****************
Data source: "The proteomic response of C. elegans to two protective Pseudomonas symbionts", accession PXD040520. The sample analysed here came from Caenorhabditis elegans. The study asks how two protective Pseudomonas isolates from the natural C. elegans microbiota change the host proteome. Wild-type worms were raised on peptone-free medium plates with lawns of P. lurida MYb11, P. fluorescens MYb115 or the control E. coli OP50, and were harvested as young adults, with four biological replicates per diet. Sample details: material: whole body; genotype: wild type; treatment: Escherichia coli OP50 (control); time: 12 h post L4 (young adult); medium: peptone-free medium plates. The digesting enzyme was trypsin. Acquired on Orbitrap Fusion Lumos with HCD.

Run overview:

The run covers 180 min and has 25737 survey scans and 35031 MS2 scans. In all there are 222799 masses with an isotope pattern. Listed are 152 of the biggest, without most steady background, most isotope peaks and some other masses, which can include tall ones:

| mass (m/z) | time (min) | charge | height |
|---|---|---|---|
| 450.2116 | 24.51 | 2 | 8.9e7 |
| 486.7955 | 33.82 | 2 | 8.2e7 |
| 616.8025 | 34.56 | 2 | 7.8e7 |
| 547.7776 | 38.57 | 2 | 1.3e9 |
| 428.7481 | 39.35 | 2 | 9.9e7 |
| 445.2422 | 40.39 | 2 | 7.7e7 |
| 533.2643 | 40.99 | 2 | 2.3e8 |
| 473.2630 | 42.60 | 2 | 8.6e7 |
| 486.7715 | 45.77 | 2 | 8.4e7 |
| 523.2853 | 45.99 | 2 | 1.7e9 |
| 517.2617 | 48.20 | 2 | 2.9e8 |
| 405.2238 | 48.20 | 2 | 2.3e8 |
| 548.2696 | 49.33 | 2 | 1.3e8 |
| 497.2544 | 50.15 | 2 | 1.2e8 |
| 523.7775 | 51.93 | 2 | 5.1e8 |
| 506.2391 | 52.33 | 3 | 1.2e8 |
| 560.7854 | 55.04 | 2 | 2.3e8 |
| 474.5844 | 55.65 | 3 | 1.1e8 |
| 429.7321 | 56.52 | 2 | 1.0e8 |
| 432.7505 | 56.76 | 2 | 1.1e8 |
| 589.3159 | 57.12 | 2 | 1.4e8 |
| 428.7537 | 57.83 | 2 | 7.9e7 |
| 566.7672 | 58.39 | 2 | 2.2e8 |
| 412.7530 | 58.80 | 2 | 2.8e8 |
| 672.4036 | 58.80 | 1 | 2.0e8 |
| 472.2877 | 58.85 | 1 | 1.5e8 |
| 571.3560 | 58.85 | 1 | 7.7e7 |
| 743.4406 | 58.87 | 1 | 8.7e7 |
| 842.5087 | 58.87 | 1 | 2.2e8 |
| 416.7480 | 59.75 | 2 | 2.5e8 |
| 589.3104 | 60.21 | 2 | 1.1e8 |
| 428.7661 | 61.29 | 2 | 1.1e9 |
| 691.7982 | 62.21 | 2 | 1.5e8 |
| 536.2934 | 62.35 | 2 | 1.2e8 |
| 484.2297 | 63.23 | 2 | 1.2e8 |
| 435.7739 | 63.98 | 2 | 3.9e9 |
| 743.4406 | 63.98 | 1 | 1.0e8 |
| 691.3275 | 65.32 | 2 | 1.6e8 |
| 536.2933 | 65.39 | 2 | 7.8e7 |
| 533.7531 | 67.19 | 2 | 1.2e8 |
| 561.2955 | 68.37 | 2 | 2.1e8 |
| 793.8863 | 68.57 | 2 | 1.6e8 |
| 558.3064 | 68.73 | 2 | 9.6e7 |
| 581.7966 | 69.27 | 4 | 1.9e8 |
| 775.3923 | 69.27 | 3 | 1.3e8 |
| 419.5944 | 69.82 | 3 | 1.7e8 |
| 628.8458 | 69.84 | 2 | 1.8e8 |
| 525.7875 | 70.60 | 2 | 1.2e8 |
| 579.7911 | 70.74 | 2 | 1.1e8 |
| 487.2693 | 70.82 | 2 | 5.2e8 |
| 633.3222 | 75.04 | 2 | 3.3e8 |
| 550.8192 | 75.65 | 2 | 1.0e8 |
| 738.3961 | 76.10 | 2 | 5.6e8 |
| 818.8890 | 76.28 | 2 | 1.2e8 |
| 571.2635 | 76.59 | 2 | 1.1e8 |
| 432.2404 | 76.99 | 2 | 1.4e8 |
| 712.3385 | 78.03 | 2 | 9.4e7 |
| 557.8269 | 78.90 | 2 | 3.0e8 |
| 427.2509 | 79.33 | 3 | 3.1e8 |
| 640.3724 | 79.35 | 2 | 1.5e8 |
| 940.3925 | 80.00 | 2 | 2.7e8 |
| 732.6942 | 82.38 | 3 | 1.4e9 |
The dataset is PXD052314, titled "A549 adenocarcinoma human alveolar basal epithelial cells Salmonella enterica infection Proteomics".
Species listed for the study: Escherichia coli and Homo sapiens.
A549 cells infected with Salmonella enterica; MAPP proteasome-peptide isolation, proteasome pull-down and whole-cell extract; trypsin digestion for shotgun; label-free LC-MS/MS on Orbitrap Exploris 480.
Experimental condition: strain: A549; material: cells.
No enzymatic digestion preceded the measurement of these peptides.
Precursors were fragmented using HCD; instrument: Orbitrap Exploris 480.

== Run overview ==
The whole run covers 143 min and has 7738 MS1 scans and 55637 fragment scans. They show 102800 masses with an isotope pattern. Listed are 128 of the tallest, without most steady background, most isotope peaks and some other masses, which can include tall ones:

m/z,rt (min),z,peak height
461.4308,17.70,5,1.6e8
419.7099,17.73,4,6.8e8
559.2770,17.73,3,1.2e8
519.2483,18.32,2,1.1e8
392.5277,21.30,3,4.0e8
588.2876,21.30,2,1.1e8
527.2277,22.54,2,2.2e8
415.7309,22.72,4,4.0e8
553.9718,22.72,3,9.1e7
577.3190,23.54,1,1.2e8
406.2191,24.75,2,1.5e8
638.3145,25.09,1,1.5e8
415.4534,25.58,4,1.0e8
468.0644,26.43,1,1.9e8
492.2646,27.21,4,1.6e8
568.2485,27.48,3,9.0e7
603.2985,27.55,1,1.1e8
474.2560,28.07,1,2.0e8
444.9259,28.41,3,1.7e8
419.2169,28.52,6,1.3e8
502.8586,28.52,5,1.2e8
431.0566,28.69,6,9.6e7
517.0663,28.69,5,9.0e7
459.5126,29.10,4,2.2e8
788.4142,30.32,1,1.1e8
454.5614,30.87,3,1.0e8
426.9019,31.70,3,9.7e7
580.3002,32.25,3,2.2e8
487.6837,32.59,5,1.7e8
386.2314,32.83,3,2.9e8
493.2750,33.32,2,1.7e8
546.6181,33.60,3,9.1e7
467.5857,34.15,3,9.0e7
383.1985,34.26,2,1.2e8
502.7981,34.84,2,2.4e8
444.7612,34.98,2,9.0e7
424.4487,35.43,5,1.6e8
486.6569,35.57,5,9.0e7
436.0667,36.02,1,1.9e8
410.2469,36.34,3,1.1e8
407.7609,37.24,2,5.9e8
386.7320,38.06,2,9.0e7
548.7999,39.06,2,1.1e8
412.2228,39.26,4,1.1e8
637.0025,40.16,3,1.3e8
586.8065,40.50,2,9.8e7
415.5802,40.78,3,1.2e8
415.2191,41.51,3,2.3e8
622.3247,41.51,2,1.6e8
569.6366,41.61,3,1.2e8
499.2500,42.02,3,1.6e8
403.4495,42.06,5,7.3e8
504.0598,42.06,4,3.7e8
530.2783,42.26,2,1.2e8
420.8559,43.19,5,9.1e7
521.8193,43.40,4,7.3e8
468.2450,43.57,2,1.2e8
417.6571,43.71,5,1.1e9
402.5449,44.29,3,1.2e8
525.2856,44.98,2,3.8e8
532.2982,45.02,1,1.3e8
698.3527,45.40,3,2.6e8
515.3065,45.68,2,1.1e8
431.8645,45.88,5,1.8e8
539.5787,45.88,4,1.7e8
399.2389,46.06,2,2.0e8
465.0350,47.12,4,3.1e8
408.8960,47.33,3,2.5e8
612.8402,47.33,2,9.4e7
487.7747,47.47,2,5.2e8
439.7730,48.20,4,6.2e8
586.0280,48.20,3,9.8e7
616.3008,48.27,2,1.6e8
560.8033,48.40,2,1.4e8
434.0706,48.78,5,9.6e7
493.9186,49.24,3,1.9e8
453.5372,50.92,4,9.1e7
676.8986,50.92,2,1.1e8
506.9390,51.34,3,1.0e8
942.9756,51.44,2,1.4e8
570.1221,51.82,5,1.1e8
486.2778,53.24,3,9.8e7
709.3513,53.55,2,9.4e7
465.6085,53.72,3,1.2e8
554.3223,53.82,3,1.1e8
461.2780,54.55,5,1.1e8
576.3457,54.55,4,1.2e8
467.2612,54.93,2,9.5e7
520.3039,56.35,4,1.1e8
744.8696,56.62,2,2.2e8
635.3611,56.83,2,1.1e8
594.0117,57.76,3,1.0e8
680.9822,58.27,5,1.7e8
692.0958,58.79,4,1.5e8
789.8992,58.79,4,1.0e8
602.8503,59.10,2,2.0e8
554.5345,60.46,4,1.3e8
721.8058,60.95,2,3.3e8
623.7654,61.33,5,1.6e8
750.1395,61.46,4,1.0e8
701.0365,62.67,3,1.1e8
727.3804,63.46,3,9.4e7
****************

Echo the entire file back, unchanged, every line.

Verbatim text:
Data source: "The proteomic response of C. elegans to two protective Pseudomonas symbionts", accession PXD040520. The sample analysed here came from Caenorhabditis elegans. The study asks how two protective Pseudomonas isolates from the natural C. elegans microbiota change the host proteome. Wild-type worms were raised on peptone-free medium plates with lawns of P. lurida MYb11, P. fluorescens MYb115 or the control E. coli OP50, and were harvested as young adults, with four biological replicates per diet. Sample details: material: whole body; genotype: wild type; treatment: Escherichia coli OP50 (control); time: 12 h post L4 (young adult); medium: peptone-free medium plates. The digesting enzyme was trypsin. Acquired on Orbitrap Fusion Lumos with HCD.

Run overview:

The run covers 180 min and has 25737 survey scans and 35031 MS2 scans. In all there are 222799 masses with an isotope pattern. Listed are 152 of the biggest, without most steady background, most isotope peaks and some other masses, which can include tall ones:

| mass (m/z) | time (min) | charge | height |
|---|---|---|---|
| 450.2116 | 24.51 | 2 | 8.9e7 |
| 486.7955 | 33.82 | 2 | 8.2e7 |
| 616.8025 | 34.56 | 2 | 7.8e7 |
| 547.7776 | 38.57 | 2 | 1.3e9 |
| 428.7481 | 39.35 | 2 | 9.9e7 |
| 445.2422 | 40.39 | 2 | 7.7e7 |
| 533.2643 | 40.99 | 2 | 2.3e8 |
| 473.2630 | 42.60 | 2 | 8.6e7 |
| 486.7715 | 45.77 | 2 | 8.4e7 |
| 523.2853 | 45.99 | 2 | 1.7e9 |
| 517.2617 | 48.20 | 2 | 2.9e8 |
| 405.2238 | 48.20 | 2 | 2.3e8 |
| 548.2696 | 49.33 | 2 | 1.3e8 |
| 497.2544 | 50.15 | 2 | 1.2e8 |
| 523.7775 | 51.93 | 2 | 5.1e8 |
| 506.2391 | 52.33 | 3 | 1.2e8 |
| 560.7854 | 55.04 | 2 | 2.3e8 |
| 474.5844 | 55.65 | 3 | 1.1e8 |
| 429.7321 | 56.52 | 2 | 1.0e8 |
| 432.7505 | 56.76 | 2 | 1.1e8 |
| 589.3159 | 57.12 | 2 | 1.4e8 |
| 428.7537 | 57.83 | 2 | 7.9e7 |
| 566.7672 | 58.39 | 2 | 2.2e8 |
| 412.7530 | 58.80 | 2 | 2.8e8 |
| 672.4036 | 58.80 | 1 | 2.0e8 |
| 472.2877 | 58.85 | 1 | 1.5e8 |
| 571.3560 | 58.85 | 1 | 7.7e7 |
| 743.4406 | 58.87 | 1 | 8.7e7 |
| 842.5087 | 58.87 | 1 | 2.2e8 |
| 416.7480 | 59.75 | 2 | 2.5e8 |
| 589.3104 | 60.21 | 2 | 1.1e8 |
| 428.7661 | 61.29 | 2 | 1.1e9 |
| 691.7982 | 62.21 | 2 | 1.5e8 |
| 536.2934 | 62.35 | 2 | 1.2e8 |
| 484.2297 | 63.23 | 2 | 1.2e8 |
| 435.7739 | 63.98 | 2 | 3.9e9 |
| 743.4406 | 63.98 | 1 | 1.0e8 |
| 691.3275 | 65.32 | 2 | 1.6e8 |
| 536.2933 | 65.39 | 2 | 7.8e7 |
| 533.7531 | 67.19 | 2 | 1.2e8 |
| 561.2955 | 68.37 | 2 | 2.1e8 |
| 793.8863 | 68.57 | 2 | 1.6e8 |
| 558.3064 | 68.73 | 2 | 9.6e7 |
| 581.7966 | 69.27 | 4 | 1.9e8 |
| 775.3923 | 69.27 | 3 | 1.3e8 |
| 419.5944 | 69.82 | 3 | 1.7e8 |
| 628.8458 | 69.84 | 2 | 1.8e8 |
| 525.7875 | 70.60 | 2 | 1.2e8 |
| 579.7911 | 70.74 | 2 | 1.1e8 |
| 487.2693 | 70.82 | 2 | 5.2e8 |
| 633.3222 | 75.04 | 2 | 3.3e8 |
| 550.8192 | 75.65 | 2 | 1.0e8 |
| 738.3961 | 76.10 | 2 | 5.6e8 |
| 818.8890 | 76.28 | 2 | 1.2e8 |
| 571.2635 | 76.59 | 2 | 1.1e8 |
| 432.2404 | 76.99 | 2 | 1.4e8 |
| 712.3385 | 78.03 | 2 | 9.4e7 |
| 557.8269 | 78.90 | 2 | 3.0e8 |
| 427.2509 | 79.33 | 3 | 3.1e8 |
| 640.3724 | 79.35 | 2 | 1.5e8 |
| 940.3925 | 80.00 | 2 | 2.7e8 |
| 732.6942 | 82.38 | 3 | 1.4e9 |
The dataset is PXD052314, titled "A549 adenocarcinoma human alveolar basal epithelial cells Salmonella enterica infection Proteomics".
Species listed for the study: Escherichia coli and Homo sapiens.
A549 cells infected with Salmonella enterica; MAPP proteasome-peptide isolation, proteasome pull-down and whole-cell extract; trypsin digestion for shotgun; label-free LC-MS/MS on Orbitrap Exploris 480.
Experimental condition: strain: A549; material: cells.
No enzymatic digestion preceded the measurement of these peptides.
Precursors were fragmented using HCD; instrument: Orbitrap Exploris 480.

== Run overview ==
The whole run covers 143 min and has 7738 MS1 scans and 55637 fragment scans. They show 102800 masses with an isotope pattern. Listed are 128 of the tallest, without most steady background, most isotope peaks and some other masses, which can include tall ones:

m/z,rt (min),z,peak height
461.4308,17.70,5,1.6e8
419.7099,17.73,4,6.8e8
559.2770,17.73,3,1.2e8
519.2483,18.32,2,1.1e8
392.5277,21.30,3,4.0e8
588.2876,21.30,2,1.1e8
527.2277,22.54,2,2.2e8
415.7309,22.72,4,4.0e8
553.9718,22.72,3,9.1e7
577.3190,23.54,1,1.2e8
406.2191,24.75,2,1.5e8
638.3145,25.09,1,1.5e8
415.4534,25.58,4,1.0e8
468.0644,26.43,1,1.9e8
492.2646,27.21,4,1.6e8
568.2485,27.48,3,9.0e7
603.2985,27.55,1,1.1e8
474.2560,28.07,1,2.0e8
444.9259,28.41,3,1.7e8
419.2169,28.52,6,1.3e8
502.8586,28.52,5,1.2e8
431.0566,28.69,6,9.6e7
517.0663,28.69,5,9.0e7
459.5126,29.10,4,2.2e8
788.4142,30.32,1,1.1e8
454.5614,30.87,3,1.0e8
426.9019,31.70,3,9.7e7
580.3002,32.25,3,2.2e8
487.6837,32.59,5,1.7e8
386.2314,32.83,3,2.9e8
493.2750,33.32,2,1.7e8
546.6181,33.60,3,9.1e7
467.5857,34.15,3,9.0e7
383.1985,34.26,2,1.2e8
502.7981,34.84,2,2.4e8
444.7612,34.98,2,9.0e7
424.4487,35.43,5,1.6e8
486.6569,35.57,5,9.0e7
436.0667,36.02,1,1.9e8
410.2469,36.34,3,1.1e8
407.7609,37.24,2,5.9e8
386.7320,38.06,2,9.0e7
548.7999,39.06,2,1.1e8
412.2228,39.26,4,1.1e8
637.0025,40.16,3,1.3e8
586.8065,40.50,2,9.8e7
415.5802,40.78,3,1.2e8
415.2191,41.51,3,2.3e8
622.3247,41.51,2,1.6e8
569.6366,41.61,3,1.2e8
499.2500,42.02,3,1.6e8
403.4495,42.06,5,7.3e8
504.0598,42.06,4,3.7e8
530.2783,42.26,2,1.2e8
420.8559,43.19,5,9.1e7
521.8193,43.40,4,7.3e8
468.2450,43.57,2,1.2e8
417.6571,43.71,5,1.1e9
402.5449,44.29,3,1.2e8
525.2856,44.98,2,3.8e8
532.2982,45.02,1,1.3e8
698.3527,45.40,3,2.6e8
515.3065,45.68,2,1.1e8
431.8645,45.88,5,1.8e8
539.5787,45.88,4,1.7e8
399.2389,46.06,2,2.0e8
465.0350,47.12,4,3.1e8
408.8960,47.33,3,2.5e8
612.8402,47.33,2,9.4e7
487.7747,47.47,2,5.2e8
439.7730,48.20,4,6.2e8
586.0280,48.20,3,9.8e7
616.3008,48.27,2,1.6e8
560.8033,48.40,2,1.4e8
434.0706,48.78,5,9.6e7
493.9186,49.24,3,1.9e8
453.5372,50.92,4,9.1e7
676.8986,50.92,2,1.1e8
506.9390,51.34,3,1.0e8
942.9756,51.44,2,1.4e8
570.1221,51.82,5,1.1e8
486.2778,53.24,3,9.8e7
709.3513,53.55,2,9.4e7
465.6085,53.72,3,1.2e8
554.3223,53.82,3,1.1e8
461.2780,54.55,5,1.1e8
576.3457,54.55,4,1.2e8
467.2612,54.93,2,9.5e7
520.3039,56.35,4,1.1e8
744.8696,56.62,2,2.2e8
635.3611,56.83,2,1.1e8
594.0117,57.76,3,1.0e8
680.9822,58.27,5,1.7e8
692.0958,58.79,4,1.5e8
789.8992,58.79,4,1.0e8
602.8503,59.10,2,2.0e8
554.5345,60.46,4,1.3e8
721.8058,60.95,2,3.3e8
623.7654,61.33,5,1.6e8
750.1395,61.46,4,1.0e8
701.0365,62.67,3,1.1e8
727.3804,63.46,3,9.4e7